Joseph Riley‘s set and Aly Greaves’ costumes don’t match the pace or intelligence of the acting and in a show as long as this they become distracting.  Still, come for a good performances of one of American theater’s stranger families.

Rating: ★★½

 

   
   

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Review: Bare Boned Theatre’s “The Hecubae”

The Hecubae Strains Between Ancient Poetry and Horrendous Modern Reality

Polyxena (Beth Allin, R) awaits sacrifice by the Son of Achilles  

Bare Boned Theatre presents

The Hecubae
by Rebekah Walendzak and Jeffrey Brouthiette
directed by Jeffrey Bouthiette
Running through Sunday, August 30th  (buy tickets)

What is Hecuba to us or we to Hecuba? The obvious answer could lie in the present-day struggles of women eking out an existence in war torn camps for displaced The ghost of Polydorus possesses the women of the chorus (clockwise from left: Cynthia Shur, Lorraine Freund, Sienna Harris, Emily Friedrick). persons. Bare Boned Theatre’s playwrights Rebekah Walendzak and Jeffrey Bouthiette have attempted to mesh the excruciating suffering of contemporary women in the midst of war with Euripides’ classic tale of a war-devastated queen. Unfortunately, what they have gained may be just equal with what they have lost in the process. Furthermore, substantial lack of clarity in some scenes may ruin the theatrical experience for those unacquainted with the original work.

On the plus side, the general shift in the play, from Hecuba surrounded by her attending women to the women being refugees in a contemporary camp, strengthens the Greek choral moments of the original play. Directed by Bouthiette, the unity of The Hecubae’s all-women cast is resilient and undeniable. Moments of song evoke the greatest power and hope for their survival.

One Greek choral moment in the beginning, however, must be thoroughly revised for greater clarity. The choral performance of Hecuba’s youngest child being killed by a trusted friend and ally is far too confusing. And the use of a woven mat to represent her child is far too amateur for this production.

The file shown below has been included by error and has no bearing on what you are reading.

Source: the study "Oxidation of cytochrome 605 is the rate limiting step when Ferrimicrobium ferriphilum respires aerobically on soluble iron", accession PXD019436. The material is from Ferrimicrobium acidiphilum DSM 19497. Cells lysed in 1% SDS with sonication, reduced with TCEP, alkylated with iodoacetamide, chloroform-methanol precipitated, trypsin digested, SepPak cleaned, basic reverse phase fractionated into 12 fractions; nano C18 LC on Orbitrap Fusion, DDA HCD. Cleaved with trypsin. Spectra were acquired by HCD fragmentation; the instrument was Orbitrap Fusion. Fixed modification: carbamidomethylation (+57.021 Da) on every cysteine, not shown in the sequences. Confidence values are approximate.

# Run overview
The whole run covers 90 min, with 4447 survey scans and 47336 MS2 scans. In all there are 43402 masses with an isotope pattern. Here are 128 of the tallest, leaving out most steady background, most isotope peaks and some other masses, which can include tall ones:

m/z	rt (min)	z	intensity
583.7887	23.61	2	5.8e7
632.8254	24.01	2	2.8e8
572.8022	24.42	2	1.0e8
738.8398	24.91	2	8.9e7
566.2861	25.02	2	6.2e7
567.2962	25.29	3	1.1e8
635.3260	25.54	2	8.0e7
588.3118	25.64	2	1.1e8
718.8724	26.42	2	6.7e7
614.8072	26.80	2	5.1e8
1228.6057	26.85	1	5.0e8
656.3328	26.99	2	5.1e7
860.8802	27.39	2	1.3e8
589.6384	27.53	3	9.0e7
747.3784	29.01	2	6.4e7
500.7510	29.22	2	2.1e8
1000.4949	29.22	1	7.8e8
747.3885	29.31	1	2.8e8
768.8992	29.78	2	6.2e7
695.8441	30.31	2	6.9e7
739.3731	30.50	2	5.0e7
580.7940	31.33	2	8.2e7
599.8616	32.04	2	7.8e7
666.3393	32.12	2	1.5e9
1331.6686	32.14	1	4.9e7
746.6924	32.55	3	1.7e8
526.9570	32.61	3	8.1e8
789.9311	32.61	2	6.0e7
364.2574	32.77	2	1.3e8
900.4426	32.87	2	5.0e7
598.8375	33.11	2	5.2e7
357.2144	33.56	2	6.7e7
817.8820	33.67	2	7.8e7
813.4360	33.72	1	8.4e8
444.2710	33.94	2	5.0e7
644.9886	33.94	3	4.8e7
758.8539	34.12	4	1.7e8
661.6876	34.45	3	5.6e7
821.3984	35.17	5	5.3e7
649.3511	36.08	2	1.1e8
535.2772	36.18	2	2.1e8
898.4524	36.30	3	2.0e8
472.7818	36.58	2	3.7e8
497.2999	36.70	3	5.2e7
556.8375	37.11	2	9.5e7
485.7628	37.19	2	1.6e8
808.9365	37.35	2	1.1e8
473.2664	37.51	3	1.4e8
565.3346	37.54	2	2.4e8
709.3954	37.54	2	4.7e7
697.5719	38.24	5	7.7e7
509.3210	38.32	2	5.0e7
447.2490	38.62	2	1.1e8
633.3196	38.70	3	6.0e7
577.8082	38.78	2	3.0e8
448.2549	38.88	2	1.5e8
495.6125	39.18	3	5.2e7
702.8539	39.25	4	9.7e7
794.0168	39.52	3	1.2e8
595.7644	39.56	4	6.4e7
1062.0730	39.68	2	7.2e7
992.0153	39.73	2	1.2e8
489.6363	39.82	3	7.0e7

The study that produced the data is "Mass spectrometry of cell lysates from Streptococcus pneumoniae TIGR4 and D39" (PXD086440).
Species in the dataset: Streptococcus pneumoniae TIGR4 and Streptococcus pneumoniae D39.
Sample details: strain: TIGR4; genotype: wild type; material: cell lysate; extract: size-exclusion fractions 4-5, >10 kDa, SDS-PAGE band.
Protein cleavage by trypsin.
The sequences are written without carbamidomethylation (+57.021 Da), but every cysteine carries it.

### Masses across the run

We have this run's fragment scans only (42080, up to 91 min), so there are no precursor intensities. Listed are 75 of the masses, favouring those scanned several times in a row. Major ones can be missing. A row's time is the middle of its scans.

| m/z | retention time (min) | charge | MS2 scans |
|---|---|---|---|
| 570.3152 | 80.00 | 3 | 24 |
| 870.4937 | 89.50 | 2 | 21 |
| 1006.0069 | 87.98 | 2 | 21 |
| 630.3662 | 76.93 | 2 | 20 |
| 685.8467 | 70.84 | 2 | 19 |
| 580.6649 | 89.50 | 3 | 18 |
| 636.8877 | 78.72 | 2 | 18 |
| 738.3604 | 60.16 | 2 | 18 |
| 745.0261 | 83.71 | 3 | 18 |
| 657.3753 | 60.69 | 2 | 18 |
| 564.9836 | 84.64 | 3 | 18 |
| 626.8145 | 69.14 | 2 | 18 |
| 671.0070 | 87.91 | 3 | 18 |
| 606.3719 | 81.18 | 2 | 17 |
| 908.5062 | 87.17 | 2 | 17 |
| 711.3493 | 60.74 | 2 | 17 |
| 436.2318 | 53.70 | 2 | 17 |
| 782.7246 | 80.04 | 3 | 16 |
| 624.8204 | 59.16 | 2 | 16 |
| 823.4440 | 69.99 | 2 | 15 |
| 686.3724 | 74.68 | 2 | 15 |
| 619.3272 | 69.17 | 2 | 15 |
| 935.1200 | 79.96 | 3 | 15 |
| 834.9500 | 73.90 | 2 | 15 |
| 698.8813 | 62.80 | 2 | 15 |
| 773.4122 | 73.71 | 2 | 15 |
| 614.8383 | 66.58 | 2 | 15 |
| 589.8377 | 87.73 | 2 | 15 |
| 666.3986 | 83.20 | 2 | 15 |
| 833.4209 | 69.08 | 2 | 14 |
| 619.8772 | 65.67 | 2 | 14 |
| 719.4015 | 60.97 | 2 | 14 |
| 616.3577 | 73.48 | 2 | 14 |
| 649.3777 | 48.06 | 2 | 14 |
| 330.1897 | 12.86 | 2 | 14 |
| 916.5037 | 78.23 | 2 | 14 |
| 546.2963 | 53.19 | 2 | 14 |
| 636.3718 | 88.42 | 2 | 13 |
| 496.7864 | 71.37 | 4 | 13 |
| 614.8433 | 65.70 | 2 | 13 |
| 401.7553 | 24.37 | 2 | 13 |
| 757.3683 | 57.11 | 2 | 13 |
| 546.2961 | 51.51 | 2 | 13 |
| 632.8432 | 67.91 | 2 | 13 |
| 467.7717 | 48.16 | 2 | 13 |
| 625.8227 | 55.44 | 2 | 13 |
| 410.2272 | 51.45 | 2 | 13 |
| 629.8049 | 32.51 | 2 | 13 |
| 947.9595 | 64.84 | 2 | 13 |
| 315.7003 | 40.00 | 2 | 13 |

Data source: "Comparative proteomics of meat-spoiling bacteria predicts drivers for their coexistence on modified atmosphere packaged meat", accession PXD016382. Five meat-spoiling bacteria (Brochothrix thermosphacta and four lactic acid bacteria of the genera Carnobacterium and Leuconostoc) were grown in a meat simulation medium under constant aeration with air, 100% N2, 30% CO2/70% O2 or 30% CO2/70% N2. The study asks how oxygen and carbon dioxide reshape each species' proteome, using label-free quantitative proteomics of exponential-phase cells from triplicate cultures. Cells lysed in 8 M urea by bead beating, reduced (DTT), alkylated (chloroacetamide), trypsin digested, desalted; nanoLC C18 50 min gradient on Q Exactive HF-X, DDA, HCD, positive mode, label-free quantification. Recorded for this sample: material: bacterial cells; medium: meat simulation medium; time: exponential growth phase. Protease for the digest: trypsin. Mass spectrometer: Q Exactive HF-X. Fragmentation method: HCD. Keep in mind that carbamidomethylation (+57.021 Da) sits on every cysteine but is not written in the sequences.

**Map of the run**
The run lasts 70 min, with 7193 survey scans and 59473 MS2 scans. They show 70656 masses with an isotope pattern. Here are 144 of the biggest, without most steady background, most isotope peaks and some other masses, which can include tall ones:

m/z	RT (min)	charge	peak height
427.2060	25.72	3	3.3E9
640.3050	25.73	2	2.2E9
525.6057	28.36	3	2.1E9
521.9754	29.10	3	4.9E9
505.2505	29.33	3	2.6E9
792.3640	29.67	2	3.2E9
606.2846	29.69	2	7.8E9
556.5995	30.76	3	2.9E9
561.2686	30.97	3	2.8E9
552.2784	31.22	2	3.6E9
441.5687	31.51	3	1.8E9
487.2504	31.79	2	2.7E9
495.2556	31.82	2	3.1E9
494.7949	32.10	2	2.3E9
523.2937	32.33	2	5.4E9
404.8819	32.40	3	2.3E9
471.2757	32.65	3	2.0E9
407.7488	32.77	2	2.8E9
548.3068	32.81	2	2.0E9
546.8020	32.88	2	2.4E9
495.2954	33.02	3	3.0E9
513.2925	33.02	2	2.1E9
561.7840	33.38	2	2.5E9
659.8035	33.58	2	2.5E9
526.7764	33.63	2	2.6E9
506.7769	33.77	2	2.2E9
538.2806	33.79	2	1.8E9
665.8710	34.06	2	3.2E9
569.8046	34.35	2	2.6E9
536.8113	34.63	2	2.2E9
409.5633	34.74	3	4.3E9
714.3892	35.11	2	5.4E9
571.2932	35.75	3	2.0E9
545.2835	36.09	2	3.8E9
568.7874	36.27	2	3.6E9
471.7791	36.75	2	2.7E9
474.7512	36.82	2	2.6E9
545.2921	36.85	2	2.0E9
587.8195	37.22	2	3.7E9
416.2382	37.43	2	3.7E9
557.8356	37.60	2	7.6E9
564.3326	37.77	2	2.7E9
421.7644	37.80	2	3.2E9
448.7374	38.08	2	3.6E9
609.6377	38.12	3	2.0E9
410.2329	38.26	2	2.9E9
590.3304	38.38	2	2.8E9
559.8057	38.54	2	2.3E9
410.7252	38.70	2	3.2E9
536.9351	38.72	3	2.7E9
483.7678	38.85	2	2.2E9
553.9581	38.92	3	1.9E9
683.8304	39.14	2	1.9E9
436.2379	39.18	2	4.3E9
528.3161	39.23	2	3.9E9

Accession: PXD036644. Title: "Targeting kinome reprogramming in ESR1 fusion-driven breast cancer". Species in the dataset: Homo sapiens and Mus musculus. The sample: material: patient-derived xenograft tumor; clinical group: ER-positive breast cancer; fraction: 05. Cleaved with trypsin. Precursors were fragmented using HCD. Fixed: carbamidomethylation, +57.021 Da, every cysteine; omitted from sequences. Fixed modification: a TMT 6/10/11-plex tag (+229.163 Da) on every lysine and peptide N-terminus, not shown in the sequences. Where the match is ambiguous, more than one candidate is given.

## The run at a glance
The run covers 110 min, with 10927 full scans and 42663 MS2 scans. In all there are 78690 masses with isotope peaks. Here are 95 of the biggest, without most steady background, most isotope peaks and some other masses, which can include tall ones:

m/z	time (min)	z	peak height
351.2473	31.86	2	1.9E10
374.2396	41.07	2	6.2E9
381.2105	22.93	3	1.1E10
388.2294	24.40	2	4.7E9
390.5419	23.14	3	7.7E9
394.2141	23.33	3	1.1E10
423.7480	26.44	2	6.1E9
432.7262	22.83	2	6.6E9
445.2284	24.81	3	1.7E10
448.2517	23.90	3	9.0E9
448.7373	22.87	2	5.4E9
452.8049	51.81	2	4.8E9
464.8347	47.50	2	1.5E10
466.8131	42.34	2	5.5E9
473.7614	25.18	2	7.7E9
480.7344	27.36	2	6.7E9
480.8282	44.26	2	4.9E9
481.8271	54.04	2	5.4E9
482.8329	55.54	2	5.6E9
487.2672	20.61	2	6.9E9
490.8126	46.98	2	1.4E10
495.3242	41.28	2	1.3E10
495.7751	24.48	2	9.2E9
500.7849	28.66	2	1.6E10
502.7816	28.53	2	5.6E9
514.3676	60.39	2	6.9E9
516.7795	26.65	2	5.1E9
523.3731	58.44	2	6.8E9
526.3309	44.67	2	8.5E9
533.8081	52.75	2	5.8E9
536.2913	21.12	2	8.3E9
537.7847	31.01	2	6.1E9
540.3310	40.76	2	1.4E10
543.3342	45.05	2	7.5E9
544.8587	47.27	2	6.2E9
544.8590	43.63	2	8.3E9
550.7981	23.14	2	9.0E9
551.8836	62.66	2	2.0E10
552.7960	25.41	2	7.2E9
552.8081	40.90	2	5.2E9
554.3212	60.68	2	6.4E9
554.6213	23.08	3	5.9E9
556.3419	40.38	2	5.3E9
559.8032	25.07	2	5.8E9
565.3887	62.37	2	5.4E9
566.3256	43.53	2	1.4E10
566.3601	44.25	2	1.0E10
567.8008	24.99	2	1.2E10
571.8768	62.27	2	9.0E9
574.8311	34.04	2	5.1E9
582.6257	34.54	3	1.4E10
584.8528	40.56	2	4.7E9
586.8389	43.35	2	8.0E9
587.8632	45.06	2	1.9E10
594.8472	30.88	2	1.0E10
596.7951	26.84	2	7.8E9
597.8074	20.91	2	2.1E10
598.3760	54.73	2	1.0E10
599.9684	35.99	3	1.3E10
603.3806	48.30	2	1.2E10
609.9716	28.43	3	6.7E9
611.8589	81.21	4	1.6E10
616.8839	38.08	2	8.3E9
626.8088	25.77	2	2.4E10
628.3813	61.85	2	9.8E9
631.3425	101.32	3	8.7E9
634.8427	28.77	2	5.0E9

Hecuba (Samantha Garcia) grieves the death of her daughterBare Bone’s modernization of Euripides becomes more effective with smaller touches—such as when a soldier with ruined legs, mounted on a makeshift cart, wheels onstage to tell Hecuba the latest bad news. The scene where Odysseus uses graphs to explain how Hecuba’s daughter will be sacrificed ranks as a near-perfect portrayal of rationalized brutality. Casting the young Samantha Garcia as Hecuba follows Bare Boned Theatre’s philosophy of non-traditional casting, yet Garcia’s command of Euripides’ poetic language conveys her Hecuba as noble as well as fallen.

How sad it is, then, when this adaptation splits scenes in such a way that poetry and dramatic tension are lost. Then contemporary travesties only obscure, instead of enlighten, Euripides’ words and drain away the potential for Hecuba to stand for all women in war.

Hecuba (Samantha Garcia, left) watches Hec015

It’s back to the drawing board for the playwrights. They must strive once more, not only to sustain a dramatic arc through crucial scene changes between the ancient and modern camps, but also to personalize and particularize the suffering of modern women in war for a truly meaningful adaptation. In general, clichéd representations of women’s suffering or victimization do not move people. People can feel sorry for the women represented in such a drama, but they cannot become emotionally engaged with their suffering as audiences should be.

Euripides knew how to make his deeply sexist, predominantly male Greek audience identify with Hecuba–with her powerlessness, her outrage, and her descent into dehumanizing violence. He could pull them from their positions of male privilege and plunge them into the profound depths of loss and despair that women in war know. We should be so lucky to have the same done to us.

Rating: «
 

Full Cast: Beth Allin, Lorraine Freund, Emily Friedrick, Samantha Garcia, Sienna Harris, Earlina “Earl” McLaurin, Cynthiaq Shur

Creative Team: Mike Smith (lighting design), Jeffrey Bouthiette (sound design), Matthew Buettner (scenic design), Aly Greaves (costume design), Chris Radar (Stage Manager)